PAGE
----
Bad Credit Loans: What Are They and Can You Get One?
A bad credit score or an unhealthy credit report is not an uncommon thing. In fact, according to Experian, UK residents who are 18 or 19 average a better credit score than people in their late twenties, as well as people in their thirties and forties! Research also shows that many only recover the healthy credit score they had in their adolescence when they reach their forties - but those suffering with a poor credit rating should not despair as some lenders will lend to people with a poor credit rating, as long as its affordable to the customer and they meet the lending criteria.
What Is a Bad Credit Loan?
Bad credit loans can provide relief to those struggling with a credit report that limits their borrowing options. A bad credit loan is a personal loan: the bank or credit lender lends you a certain amount of money, which you pay back every month in fixed instalments with interest.
A bad credit loan can be secured or unsecured; if you successfully apply for a secured loan, it means that your loan is tied to an asset like your home, and if you are unable to keep up with repayments, the asset could be repossessed by the lender. An unsecured loan is one that isn’t secured against an asset and instead the lender has based its decision to lend to you on the basis of your credit report, consideration of other debts, application details and other factors according to its lending criteria.
People with a bad credit rating might be offered a Bad credit loans on the condition that they can find a guarantor. A guarantor can be a friend, family member, or someone close to you who can sign surety when you apply for a loan. Their personal financial history will also be assessed during the loan application process, and they will be held liable for payment on a loan if you default on your instalments.
What is a Bad Credit Score?
A credit score is regarded as bad or poor when your credit report reflects a rating of anything below 720 (on the Experian scale). A bad credit score is a result of:
- ● late payments on existing credit instalments
- ● missed or skipped payments on existing credit instalments
- ● ‘written off’ credit (when a credit lender assumes you will not be paying off your debt and ‘writes it off’)
- ● having an existing credit account handed to a collection agency after non-payment
- ● defaulting on a loan
- ● high or maxed-out credit card balances
- ● applying for several loans or credit cards at once
- ● not having a variety of credit types (i.e. only loans, or only credit cards, instead of both long-term and short-term credit types)
- ● closing credit cards which still have a balance.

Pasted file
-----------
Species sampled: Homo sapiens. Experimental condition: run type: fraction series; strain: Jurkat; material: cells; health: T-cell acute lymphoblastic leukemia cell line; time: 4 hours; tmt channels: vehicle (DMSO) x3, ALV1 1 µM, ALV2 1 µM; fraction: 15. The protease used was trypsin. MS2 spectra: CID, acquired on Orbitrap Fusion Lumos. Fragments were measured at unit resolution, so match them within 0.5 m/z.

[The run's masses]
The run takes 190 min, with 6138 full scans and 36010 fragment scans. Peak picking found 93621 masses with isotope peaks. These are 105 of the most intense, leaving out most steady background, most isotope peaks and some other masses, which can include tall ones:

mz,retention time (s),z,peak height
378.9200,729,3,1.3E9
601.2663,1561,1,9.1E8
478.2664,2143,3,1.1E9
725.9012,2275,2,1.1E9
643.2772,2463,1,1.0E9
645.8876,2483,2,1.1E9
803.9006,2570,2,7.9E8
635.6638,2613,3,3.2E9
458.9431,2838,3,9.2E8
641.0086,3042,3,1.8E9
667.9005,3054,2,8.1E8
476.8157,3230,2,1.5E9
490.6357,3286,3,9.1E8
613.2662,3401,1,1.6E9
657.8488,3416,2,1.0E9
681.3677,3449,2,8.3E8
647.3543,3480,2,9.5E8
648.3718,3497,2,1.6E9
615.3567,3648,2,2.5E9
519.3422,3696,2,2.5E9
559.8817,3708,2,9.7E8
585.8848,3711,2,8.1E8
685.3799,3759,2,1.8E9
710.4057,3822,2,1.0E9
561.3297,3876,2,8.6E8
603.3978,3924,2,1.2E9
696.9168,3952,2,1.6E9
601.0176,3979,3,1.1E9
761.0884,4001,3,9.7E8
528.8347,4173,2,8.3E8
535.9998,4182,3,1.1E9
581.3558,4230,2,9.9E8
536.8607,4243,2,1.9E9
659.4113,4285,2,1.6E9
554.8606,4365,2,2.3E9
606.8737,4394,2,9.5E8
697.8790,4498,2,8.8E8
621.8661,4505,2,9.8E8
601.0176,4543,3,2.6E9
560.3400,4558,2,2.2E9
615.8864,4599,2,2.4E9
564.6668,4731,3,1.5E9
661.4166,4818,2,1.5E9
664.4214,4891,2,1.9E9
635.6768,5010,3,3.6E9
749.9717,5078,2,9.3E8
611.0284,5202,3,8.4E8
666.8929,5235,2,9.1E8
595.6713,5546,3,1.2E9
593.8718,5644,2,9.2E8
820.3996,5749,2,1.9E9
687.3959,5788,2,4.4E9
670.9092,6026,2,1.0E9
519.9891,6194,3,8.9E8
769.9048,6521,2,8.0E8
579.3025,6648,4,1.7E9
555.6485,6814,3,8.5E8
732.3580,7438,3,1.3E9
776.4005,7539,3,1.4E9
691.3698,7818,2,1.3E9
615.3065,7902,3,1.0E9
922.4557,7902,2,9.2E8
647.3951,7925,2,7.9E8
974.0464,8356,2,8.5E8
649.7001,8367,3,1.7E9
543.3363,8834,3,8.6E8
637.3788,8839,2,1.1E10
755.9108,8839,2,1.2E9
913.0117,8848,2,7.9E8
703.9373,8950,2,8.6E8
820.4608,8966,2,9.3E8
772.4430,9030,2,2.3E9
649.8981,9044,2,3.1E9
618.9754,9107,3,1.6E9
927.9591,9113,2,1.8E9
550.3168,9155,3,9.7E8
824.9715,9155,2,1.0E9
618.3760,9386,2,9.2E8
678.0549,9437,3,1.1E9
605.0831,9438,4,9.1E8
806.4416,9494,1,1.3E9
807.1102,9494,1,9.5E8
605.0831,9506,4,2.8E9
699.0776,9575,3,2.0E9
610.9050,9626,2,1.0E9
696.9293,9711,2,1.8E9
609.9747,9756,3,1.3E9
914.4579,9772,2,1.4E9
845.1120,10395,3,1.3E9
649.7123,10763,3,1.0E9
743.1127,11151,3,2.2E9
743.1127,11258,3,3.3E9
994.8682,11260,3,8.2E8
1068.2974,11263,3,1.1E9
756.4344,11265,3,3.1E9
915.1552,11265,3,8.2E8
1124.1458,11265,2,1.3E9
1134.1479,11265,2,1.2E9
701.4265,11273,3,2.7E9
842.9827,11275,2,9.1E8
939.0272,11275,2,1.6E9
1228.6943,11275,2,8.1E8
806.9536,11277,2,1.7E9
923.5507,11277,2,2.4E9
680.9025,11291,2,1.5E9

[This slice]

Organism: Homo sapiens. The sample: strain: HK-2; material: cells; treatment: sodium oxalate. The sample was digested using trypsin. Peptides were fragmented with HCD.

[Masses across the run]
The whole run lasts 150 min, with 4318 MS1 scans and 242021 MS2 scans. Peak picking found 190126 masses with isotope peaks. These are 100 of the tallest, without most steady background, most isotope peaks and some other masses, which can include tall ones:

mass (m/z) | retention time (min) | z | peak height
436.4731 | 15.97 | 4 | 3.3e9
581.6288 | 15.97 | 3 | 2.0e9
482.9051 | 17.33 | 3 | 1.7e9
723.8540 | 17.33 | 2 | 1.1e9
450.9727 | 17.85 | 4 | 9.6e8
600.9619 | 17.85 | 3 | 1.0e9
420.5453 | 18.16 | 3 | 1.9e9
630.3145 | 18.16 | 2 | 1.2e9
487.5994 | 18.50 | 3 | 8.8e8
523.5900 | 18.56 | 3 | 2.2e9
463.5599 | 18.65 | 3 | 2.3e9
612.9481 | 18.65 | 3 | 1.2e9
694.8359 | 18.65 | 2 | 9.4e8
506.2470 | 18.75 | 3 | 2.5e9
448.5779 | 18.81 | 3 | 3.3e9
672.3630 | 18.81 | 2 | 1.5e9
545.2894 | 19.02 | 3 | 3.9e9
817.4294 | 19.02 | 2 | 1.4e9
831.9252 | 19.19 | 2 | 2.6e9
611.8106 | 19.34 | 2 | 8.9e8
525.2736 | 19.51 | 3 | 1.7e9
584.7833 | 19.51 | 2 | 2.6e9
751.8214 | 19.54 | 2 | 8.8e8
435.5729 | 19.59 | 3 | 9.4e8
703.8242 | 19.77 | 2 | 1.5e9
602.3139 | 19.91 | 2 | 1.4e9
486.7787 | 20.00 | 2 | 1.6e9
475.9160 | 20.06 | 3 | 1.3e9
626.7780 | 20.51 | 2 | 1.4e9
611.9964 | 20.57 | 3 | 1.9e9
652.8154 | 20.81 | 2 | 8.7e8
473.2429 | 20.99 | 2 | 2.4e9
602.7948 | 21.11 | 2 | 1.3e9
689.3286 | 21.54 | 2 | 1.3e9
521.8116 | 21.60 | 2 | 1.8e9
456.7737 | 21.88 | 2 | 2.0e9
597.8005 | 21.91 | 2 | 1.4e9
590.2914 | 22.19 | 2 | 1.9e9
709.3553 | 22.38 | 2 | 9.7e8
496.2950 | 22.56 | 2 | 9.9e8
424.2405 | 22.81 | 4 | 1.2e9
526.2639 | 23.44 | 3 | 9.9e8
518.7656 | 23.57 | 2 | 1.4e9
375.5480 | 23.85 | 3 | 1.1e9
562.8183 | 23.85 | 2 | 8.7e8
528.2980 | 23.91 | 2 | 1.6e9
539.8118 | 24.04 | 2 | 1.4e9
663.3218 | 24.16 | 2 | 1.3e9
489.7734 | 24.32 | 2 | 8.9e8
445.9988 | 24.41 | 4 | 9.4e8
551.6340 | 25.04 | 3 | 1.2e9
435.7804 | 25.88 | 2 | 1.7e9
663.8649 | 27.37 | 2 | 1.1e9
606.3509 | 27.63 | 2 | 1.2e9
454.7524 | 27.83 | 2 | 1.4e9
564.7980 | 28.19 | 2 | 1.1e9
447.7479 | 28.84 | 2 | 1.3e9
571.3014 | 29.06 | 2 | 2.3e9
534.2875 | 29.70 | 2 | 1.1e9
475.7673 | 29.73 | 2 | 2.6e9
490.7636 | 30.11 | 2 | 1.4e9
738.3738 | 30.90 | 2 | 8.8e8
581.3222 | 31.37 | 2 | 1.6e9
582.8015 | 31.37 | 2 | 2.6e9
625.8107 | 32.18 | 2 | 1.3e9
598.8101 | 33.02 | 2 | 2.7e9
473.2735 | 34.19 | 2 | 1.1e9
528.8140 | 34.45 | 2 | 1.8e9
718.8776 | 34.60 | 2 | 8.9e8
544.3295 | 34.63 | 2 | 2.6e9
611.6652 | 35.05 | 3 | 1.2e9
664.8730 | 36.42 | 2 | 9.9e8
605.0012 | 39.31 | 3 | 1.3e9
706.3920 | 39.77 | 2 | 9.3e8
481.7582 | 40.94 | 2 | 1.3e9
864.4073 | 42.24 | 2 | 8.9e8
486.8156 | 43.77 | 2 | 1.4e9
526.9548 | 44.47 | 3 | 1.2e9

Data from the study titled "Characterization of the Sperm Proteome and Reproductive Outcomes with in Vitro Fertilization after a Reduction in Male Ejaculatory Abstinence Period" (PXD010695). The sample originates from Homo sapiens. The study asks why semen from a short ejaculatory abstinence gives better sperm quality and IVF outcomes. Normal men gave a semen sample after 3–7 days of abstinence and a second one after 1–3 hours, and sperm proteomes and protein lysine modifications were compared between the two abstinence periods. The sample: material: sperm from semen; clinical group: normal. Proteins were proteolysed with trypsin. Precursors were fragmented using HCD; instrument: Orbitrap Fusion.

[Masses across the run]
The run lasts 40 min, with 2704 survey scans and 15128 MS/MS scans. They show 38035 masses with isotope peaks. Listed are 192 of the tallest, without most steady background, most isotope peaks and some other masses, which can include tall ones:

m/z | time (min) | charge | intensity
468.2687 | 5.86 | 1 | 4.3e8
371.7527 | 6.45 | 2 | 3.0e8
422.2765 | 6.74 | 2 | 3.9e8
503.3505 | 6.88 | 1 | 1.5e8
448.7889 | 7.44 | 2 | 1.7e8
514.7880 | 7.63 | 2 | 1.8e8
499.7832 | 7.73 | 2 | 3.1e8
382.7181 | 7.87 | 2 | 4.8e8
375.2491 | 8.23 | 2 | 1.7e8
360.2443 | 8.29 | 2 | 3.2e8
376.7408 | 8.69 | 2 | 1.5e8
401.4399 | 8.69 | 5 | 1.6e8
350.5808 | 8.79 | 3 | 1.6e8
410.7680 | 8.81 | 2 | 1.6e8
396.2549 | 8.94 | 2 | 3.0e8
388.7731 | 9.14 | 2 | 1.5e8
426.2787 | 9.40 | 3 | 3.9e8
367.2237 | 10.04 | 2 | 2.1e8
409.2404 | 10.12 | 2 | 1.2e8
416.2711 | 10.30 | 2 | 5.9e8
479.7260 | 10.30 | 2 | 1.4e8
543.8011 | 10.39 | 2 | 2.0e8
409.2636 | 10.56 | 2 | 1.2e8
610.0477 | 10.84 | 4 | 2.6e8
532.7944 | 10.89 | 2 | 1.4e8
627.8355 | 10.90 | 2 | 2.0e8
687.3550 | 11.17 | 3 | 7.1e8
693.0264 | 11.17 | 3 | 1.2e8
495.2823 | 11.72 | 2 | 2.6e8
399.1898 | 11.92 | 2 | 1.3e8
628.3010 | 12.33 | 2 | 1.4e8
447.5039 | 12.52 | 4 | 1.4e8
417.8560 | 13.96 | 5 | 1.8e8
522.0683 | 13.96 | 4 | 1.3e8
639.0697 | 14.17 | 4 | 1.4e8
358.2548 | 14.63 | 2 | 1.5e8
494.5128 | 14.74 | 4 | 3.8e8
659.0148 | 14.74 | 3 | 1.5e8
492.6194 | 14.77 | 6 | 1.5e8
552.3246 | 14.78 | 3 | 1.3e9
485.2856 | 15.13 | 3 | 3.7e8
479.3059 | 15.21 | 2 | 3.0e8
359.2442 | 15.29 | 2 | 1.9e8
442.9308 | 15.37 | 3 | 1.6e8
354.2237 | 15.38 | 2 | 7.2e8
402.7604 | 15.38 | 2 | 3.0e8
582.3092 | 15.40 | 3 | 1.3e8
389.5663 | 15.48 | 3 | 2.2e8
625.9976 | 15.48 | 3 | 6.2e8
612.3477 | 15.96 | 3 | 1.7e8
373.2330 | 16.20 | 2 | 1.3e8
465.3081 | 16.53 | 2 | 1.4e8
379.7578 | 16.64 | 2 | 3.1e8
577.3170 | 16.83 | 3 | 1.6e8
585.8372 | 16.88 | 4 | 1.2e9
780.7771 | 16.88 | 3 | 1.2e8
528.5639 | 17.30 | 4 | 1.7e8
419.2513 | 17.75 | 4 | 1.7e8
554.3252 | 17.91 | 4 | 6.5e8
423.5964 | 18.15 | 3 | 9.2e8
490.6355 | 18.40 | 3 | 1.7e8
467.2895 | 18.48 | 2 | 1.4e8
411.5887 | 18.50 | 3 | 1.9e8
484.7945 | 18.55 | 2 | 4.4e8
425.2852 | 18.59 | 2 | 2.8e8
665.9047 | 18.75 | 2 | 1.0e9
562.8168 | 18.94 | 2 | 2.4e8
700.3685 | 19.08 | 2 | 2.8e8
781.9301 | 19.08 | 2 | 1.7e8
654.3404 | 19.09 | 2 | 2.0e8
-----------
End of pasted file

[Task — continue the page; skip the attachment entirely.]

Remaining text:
While a credit score is only an indicator of your creditworthiness and likelihood of repaying loans, there is a general range of what is considered a ‘good’ credit score. According to Experian, those with a credit score of between 721 and 880 are considered to have a fair credit score, while those with a credit score of between 881 and 960 are seen to have a good credit score.
How a Bad Credit Score Affects Your Borrowing Options
Your credit score determines how likely lenders are to approve your credit applications. It is a determination of your ability to repay borrowed money, your spending habits, and your general financial behaviour. This means that a bad or poor credit score can negatively impact your chances of getting approved for a loan, as it indicates poor financial habits.
Individuals with healthy credit scores and appealing credit records will receive better interest rates and loan terms than those with poor credit scores. Those with poor credit scores may see very high interest rates, disagreeable loan terms, or even face rejection- which can further tarnish their credit record.
How Can You Obtain a Bad Credit Loan?
There are a variety of different lenders for those looking to borrow, but each have their own lending criteria - which can make obtaining a loan a difficult task for those with bad credit. However, there are steps you can take if you are trying to get a bad credit loan:
- ● consistently work on improving your credit; even if you don’t manage to obtain a loan, you should aim to have a healthy credit record!
- ● create a budget to assess what you can afford
- ● regularly monitor your credit report on free reporting sites like Experian or ClearScore, which can also assist you in sourcing potential loans.